&#91EDITORIALS&#93The role of civic groups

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&#91EDITORIALS&#93The role of civic groups

"We do not intend to forge any relationship with the new government other than offering critical cooperation and playing a monitoring role that we will always maintain." The statement that the Citizens Coalition for Economic Justice, a major civic group, issued recently charts a desirable course of action for civic groups and the government. Other civic groups should also strive to play proper roles.

"Friendly" relations between President-elect Roh Moo-hyun and civic groups have been detected here and there. A sizable number of civic group leaders were invited to participate in the transition committee and the committee embraced the reform policies that these leaders advocated. Mr. Roh himself emphasized a partnership with civic groups saying, "Grassroots activities lead our society" and "I will help whenever the need arises."

The Citizens Coalition for Economic Justice, however, is staking a future on a painful self-criticism of its failure during the Kim Dae-jung administration. Civic groups' uncritical support for government campaigns, such as "the second nation-founding" and "national reconciliation," damaged their independence and neutrality during the Kim era. The coalition believes its failure to properly monitor the government during those campaigns helped exacerbate corruption and favoritism.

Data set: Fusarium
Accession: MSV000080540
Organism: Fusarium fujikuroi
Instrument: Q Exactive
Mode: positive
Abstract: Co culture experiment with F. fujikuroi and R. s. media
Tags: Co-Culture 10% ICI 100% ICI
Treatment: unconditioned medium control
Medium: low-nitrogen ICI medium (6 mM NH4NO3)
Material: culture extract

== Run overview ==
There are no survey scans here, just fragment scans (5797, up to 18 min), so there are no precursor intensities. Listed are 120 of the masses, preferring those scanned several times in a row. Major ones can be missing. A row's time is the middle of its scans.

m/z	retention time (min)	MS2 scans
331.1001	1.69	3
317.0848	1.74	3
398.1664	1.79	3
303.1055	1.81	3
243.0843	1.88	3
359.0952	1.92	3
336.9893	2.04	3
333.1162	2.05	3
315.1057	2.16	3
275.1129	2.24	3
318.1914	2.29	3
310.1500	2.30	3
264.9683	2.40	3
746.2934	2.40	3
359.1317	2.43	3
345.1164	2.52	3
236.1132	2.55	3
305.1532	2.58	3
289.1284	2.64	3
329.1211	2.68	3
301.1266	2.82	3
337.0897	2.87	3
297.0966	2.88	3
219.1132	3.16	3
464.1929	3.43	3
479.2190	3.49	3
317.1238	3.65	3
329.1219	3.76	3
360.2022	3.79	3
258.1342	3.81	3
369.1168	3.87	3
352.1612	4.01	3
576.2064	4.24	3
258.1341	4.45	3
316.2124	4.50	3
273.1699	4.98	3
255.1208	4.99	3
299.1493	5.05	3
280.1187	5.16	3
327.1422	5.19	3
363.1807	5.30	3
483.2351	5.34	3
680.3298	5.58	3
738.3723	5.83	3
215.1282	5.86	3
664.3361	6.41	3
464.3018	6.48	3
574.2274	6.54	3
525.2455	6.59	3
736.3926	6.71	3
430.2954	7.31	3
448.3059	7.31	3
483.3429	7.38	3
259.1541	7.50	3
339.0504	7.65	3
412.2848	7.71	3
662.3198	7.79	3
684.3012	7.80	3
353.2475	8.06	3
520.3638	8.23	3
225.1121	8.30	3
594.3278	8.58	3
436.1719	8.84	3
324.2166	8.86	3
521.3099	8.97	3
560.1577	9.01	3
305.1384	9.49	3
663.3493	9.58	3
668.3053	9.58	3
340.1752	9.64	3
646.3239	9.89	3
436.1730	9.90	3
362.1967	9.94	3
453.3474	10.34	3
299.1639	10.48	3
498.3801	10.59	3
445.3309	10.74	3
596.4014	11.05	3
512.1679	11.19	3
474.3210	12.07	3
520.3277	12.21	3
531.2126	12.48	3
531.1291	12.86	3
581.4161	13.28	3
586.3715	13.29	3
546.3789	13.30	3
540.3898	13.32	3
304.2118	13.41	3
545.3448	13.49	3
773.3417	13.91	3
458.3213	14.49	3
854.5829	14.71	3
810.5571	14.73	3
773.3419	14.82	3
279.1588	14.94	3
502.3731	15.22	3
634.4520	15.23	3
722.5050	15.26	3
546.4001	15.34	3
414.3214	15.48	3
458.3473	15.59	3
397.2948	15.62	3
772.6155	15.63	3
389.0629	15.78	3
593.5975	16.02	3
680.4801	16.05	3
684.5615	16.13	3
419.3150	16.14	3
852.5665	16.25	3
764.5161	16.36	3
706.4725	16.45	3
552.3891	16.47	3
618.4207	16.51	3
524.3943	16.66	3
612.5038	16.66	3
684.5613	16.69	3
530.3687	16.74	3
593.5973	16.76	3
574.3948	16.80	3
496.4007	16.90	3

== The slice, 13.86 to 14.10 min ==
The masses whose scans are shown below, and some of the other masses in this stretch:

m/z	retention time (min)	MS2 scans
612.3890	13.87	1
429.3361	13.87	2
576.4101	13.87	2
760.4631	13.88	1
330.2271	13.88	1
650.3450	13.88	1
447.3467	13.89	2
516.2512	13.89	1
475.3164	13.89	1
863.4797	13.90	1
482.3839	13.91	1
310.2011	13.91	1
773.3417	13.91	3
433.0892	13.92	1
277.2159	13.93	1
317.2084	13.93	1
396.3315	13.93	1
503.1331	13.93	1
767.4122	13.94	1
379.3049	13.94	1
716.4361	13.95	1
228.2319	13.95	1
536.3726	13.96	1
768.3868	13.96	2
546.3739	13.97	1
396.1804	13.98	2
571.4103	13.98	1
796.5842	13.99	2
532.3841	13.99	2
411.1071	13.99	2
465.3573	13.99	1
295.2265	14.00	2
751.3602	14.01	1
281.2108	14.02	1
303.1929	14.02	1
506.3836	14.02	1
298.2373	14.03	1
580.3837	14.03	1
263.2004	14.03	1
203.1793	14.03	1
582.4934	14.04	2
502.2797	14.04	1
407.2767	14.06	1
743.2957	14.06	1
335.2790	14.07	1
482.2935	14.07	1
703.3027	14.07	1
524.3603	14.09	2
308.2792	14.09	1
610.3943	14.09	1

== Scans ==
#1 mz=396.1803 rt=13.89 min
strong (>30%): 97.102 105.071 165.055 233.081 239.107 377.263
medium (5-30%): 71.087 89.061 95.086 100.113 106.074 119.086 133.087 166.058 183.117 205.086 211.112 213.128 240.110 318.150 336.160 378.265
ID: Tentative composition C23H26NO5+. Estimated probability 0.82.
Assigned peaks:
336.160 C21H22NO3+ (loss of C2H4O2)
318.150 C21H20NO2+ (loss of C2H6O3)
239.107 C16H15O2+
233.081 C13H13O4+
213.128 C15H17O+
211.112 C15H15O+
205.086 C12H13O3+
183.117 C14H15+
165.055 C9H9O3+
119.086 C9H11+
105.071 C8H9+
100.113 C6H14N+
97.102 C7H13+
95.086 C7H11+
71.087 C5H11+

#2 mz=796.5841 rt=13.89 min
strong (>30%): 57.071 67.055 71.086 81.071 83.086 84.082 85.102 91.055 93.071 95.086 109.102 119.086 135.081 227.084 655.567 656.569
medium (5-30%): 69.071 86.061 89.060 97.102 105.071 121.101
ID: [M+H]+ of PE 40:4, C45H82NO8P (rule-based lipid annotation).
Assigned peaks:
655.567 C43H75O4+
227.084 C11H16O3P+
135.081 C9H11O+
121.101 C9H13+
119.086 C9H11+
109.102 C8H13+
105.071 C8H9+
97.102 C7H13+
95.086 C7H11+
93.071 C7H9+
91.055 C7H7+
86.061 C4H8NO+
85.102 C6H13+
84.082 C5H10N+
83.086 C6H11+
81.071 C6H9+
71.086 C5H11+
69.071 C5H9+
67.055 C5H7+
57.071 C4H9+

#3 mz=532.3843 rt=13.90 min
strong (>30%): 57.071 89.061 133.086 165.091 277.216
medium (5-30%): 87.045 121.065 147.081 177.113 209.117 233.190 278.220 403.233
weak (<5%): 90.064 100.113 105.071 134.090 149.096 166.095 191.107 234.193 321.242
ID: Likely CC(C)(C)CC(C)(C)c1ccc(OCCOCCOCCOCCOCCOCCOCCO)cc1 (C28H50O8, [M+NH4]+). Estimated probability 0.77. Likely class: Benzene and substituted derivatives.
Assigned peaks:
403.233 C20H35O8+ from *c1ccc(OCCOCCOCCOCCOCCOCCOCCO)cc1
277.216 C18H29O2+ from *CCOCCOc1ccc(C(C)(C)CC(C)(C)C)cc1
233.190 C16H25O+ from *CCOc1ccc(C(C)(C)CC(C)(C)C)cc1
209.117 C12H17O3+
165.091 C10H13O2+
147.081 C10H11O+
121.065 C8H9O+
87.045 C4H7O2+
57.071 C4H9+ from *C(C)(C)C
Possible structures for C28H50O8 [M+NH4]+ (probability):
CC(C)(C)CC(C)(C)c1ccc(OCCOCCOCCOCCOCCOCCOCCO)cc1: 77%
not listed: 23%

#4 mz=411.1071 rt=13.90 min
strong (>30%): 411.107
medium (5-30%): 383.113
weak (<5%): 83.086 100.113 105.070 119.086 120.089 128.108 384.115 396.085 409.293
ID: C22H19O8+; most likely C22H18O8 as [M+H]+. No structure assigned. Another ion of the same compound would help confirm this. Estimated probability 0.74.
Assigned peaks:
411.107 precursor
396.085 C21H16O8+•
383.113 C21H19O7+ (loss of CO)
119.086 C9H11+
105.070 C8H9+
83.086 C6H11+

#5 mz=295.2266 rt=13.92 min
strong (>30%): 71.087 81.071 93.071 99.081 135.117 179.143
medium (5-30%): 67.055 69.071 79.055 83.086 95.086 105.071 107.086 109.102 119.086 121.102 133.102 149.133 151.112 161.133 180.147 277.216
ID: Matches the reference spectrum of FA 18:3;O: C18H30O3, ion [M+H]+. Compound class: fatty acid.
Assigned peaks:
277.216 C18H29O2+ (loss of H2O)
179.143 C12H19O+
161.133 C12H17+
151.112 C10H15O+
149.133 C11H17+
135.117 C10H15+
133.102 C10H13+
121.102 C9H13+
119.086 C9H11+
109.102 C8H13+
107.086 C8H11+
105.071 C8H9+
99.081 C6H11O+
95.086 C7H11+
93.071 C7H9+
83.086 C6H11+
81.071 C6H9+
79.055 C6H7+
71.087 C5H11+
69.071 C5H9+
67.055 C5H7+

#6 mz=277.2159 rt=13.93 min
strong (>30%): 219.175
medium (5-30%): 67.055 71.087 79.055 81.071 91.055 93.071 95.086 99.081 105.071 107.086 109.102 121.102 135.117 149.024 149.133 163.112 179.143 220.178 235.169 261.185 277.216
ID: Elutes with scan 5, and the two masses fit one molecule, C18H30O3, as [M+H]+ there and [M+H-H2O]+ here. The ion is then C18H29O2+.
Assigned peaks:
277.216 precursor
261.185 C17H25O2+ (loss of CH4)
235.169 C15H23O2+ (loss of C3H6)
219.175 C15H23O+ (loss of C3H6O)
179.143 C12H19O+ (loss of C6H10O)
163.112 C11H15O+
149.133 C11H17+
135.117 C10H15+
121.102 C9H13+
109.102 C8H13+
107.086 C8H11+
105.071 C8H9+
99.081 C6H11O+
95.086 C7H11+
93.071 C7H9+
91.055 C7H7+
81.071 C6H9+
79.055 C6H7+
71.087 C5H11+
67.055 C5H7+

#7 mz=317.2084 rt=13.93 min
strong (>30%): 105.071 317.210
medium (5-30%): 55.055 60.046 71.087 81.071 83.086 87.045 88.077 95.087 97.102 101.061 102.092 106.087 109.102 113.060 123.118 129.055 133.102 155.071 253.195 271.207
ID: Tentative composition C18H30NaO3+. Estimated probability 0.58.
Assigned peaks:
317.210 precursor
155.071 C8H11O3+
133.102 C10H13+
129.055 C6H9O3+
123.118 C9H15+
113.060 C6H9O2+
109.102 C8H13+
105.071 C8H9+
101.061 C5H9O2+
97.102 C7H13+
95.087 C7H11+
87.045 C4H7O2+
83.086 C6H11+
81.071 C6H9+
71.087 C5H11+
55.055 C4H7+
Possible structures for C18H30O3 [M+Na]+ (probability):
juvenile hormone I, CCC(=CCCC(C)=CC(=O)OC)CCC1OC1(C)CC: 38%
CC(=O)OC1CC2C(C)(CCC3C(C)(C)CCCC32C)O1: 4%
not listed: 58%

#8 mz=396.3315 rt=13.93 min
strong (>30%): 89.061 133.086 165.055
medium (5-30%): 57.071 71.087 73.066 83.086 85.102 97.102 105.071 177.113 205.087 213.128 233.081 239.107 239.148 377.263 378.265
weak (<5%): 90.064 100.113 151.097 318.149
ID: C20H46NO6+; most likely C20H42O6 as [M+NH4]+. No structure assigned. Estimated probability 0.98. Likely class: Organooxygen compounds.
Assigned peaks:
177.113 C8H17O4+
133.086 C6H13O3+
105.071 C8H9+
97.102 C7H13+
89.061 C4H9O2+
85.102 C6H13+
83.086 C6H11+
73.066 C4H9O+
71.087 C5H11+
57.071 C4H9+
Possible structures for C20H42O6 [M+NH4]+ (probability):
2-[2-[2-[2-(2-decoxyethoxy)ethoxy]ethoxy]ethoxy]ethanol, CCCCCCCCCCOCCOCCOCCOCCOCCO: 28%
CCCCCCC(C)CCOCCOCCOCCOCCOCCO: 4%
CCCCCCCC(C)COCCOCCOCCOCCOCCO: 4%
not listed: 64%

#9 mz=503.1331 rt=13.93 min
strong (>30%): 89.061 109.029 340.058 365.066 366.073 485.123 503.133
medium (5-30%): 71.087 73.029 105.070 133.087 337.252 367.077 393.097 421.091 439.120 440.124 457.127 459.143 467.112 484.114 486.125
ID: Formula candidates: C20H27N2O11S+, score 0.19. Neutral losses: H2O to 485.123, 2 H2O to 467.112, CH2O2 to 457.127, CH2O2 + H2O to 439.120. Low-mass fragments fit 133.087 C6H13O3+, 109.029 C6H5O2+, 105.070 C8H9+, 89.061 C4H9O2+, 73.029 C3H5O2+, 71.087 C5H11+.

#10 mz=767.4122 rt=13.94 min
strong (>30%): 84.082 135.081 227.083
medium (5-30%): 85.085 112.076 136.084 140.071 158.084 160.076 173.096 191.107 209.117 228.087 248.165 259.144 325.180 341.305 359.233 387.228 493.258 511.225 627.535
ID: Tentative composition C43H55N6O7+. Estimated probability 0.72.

The statement this time bears resemblance to another recent statement by the People's Solidarity for Participatory Democracy, which said, "The period of cordial relations with President-elect Roh is over." It is imperative that civic groups stay independent from political power and partisan wrangling. They should instead monitor, criticize and offer alternative ideas to the government. Grassroots advocates must realize that unconditional support for the policies of the Roh Moo-hyun administration will not help the new government at all and may, in fact, lead it to failure.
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